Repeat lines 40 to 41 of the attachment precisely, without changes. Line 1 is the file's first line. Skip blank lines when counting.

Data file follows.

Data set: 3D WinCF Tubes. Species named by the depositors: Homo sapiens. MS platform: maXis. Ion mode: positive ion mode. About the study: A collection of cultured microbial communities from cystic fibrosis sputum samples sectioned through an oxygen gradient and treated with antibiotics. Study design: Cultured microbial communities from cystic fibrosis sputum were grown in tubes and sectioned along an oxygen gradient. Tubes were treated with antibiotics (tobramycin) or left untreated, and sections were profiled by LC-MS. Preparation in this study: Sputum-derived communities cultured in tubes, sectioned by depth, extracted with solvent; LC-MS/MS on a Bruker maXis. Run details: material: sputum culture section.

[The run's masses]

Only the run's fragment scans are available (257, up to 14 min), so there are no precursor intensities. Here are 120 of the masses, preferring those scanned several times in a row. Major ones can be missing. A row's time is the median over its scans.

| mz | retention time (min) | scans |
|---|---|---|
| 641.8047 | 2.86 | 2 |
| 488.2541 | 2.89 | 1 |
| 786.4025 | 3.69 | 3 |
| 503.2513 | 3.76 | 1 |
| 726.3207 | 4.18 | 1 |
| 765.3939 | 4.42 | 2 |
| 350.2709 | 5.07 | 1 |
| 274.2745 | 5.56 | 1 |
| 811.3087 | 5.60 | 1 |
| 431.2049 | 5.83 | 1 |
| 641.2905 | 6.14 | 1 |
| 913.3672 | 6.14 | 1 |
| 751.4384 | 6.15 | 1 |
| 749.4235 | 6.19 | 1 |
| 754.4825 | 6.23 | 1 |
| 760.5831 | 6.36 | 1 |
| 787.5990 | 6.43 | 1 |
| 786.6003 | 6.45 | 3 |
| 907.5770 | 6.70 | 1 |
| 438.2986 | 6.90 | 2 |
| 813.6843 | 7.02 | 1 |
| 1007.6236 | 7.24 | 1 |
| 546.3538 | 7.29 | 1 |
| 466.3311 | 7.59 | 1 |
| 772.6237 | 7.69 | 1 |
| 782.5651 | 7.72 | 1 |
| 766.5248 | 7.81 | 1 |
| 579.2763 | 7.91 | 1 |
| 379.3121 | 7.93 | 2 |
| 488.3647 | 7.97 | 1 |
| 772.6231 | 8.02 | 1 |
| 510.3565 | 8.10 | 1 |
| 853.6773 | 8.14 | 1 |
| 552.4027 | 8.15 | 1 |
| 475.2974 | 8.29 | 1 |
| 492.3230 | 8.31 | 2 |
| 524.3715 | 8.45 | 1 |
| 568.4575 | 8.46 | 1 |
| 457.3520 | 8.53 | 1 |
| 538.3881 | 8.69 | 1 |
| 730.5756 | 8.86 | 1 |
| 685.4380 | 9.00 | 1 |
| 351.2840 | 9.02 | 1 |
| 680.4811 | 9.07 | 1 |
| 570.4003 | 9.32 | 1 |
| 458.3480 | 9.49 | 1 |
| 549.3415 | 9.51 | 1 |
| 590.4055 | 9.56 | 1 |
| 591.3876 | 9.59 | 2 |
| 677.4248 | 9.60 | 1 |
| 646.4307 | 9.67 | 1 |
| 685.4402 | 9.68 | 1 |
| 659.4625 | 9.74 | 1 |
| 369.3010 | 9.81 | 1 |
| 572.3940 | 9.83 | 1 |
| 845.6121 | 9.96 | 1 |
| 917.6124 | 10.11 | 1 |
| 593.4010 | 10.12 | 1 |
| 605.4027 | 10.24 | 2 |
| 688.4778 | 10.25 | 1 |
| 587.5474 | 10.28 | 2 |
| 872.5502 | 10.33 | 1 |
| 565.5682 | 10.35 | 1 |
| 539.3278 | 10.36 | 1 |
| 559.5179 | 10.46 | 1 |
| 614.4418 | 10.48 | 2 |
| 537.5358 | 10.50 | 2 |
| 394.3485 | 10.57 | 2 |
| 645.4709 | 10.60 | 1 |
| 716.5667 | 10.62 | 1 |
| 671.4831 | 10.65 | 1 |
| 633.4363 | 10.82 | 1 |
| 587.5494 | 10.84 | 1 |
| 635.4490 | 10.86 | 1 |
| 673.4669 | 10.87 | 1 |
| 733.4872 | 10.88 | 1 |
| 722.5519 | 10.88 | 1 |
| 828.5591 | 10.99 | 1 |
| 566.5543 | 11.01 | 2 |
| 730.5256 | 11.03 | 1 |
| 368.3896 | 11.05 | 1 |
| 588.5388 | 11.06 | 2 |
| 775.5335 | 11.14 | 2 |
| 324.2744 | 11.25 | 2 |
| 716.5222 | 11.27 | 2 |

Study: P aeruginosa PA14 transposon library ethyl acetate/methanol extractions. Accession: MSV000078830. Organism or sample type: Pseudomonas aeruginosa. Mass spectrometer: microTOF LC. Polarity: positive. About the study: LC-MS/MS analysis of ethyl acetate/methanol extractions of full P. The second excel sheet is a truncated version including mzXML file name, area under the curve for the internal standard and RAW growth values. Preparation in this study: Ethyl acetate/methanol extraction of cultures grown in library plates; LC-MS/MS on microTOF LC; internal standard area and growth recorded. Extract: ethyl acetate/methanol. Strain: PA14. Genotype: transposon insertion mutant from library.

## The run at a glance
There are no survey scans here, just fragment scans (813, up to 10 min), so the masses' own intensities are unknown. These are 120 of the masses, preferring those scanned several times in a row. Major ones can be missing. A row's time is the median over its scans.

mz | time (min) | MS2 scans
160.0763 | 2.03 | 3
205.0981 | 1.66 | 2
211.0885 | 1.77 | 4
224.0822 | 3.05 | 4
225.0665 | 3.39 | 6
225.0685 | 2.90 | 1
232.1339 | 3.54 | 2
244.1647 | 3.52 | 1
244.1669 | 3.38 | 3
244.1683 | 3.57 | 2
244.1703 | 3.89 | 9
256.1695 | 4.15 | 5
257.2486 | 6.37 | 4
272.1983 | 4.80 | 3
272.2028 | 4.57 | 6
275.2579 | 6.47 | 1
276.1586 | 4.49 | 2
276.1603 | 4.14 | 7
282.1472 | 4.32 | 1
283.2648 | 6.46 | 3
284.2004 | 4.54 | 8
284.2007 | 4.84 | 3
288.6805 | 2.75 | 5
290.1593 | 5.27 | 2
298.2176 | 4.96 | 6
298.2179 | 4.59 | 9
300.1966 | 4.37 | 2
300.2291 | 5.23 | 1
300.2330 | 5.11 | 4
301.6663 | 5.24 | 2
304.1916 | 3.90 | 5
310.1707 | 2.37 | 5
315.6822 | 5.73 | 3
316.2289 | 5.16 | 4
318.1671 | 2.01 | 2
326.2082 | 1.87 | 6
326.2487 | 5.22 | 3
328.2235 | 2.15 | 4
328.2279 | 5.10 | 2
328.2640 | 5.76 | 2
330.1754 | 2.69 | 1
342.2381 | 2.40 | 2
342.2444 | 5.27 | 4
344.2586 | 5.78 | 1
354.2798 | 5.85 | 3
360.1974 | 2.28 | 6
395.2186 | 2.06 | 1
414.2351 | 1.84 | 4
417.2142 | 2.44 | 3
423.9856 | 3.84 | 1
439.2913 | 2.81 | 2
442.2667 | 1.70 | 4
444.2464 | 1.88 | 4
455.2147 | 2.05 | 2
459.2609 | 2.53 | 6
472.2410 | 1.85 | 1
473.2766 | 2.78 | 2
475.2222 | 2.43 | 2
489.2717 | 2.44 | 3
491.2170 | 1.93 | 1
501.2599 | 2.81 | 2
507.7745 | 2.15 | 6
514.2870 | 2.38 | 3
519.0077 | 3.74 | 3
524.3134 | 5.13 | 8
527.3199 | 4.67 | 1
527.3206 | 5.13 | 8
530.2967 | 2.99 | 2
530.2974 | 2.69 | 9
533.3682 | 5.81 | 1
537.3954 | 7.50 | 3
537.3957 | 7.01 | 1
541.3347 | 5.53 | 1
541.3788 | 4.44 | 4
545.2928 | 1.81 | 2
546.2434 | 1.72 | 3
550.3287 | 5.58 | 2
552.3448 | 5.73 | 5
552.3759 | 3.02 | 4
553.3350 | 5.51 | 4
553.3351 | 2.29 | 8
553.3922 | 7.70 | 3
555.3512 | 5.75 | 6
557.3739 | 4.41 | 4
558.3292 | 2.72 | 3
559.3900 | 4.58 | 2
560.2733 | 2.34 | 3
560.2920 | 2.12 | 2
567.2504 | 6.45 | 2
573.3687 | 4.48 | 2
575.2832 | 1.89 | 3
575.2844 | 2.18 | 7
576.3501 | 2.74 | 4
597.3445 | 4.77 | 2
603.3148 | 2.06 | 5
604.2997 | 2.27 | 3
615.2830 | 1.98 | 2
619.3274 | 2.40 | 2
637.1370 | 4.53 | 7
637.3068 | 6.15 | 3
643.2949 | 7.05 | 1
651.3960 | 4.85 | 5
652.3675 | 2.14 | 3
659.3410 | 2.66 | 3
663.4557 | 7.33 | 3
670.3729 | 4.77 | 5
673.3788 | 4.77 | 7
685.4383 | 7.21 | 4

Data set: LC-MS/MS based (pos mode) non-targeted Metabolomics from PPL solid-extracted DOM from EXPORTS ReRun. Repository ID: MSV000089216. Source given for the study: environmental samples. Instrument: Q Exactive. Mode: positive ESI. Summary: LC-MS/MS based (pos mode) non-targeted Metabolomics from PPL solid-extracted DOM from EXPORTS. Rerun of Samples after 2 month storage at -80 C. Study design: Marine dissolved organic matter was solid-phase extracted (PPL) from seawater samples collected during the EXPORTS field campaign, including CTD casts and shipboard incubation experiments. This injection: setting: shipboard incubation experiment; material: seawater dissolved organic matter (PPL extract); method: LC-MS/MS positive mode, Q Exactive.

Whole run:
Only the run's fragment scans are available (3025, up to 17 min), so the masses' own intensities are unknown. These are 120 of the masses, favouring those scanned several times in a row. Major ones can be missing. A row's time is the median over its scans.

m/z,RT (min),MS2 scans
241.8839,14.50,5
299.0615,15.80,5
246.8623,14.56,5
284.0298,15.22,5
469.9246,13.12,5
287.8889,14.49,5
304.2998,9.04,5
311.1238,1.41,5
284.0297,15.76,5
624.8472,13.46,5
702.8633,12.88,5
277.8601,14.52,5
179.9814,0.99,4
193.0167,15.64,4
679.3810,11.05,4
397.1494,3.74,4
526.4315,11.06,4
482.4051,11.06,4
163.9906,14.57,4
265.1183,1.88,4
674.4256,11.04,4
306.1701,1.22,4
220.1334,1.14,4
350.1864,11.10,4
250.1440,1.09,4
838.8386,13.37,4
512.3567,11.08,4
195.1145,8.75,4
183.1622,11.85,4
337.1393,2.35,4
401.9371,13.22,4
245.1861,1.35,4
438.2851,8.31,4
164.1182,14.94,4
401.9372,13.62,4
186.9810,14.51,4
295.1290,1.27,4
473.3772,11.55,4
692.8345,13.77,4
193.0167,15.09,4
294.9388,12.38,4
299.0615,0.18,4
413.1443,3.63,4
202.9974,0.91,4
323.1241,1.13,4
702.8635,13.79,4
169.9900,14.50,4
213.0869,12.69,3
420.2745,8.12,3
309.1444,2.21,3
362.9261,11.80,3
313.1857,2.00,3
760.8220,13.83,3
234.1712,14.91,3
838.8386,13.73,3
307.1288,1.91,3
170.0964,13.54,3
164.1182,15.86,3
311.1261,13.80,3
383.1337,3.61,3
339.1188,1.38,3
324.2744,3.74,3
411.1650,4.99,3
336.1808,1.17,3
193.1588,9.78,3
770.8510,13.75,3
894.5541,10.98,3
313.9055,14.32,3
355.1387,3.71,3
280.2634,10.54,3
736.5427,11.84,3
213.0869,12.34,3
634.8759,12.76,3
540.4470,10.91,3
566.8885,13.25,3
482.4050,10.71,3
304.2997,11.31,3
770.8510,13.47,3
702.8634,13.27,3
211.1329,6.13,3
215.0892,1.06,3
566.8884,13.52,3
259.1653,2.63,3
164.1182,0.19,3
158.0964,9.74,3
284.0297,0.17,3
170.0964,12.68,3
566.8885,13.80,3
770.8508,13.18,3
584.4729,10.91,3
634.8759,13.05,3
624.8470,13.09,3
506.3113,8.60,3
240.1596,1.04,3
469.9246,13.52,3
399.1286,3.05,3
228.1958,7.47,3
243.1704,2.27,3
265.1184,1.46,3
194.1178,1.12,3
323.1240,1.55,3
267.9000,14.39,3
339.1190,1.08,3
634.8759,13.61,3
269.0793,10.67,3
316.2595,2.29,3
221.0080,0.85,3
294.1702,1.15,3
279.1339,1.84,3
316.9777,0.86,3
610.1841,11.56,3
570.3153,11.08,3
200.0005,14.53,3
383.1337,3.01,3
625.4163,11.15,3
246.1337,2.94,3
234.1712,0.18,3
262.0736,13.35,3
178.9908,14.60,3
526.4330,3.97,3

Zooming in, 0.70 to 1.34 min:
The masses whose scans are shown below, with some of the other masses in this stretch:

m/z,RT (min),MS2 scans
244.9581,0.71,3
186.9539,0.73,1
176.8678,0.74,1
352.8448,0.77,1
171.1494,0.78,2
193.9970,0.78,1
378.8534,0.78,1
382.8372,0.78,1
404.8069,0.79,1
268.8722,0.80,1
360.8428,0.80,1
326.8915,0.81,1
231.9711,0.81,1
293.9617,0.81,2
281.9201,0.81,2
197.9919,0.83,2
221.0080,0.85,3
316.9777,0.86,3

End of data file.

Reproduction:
| 475.2974 | 8.29 | 1 |
| 492.3230 | 8.31 | 2 |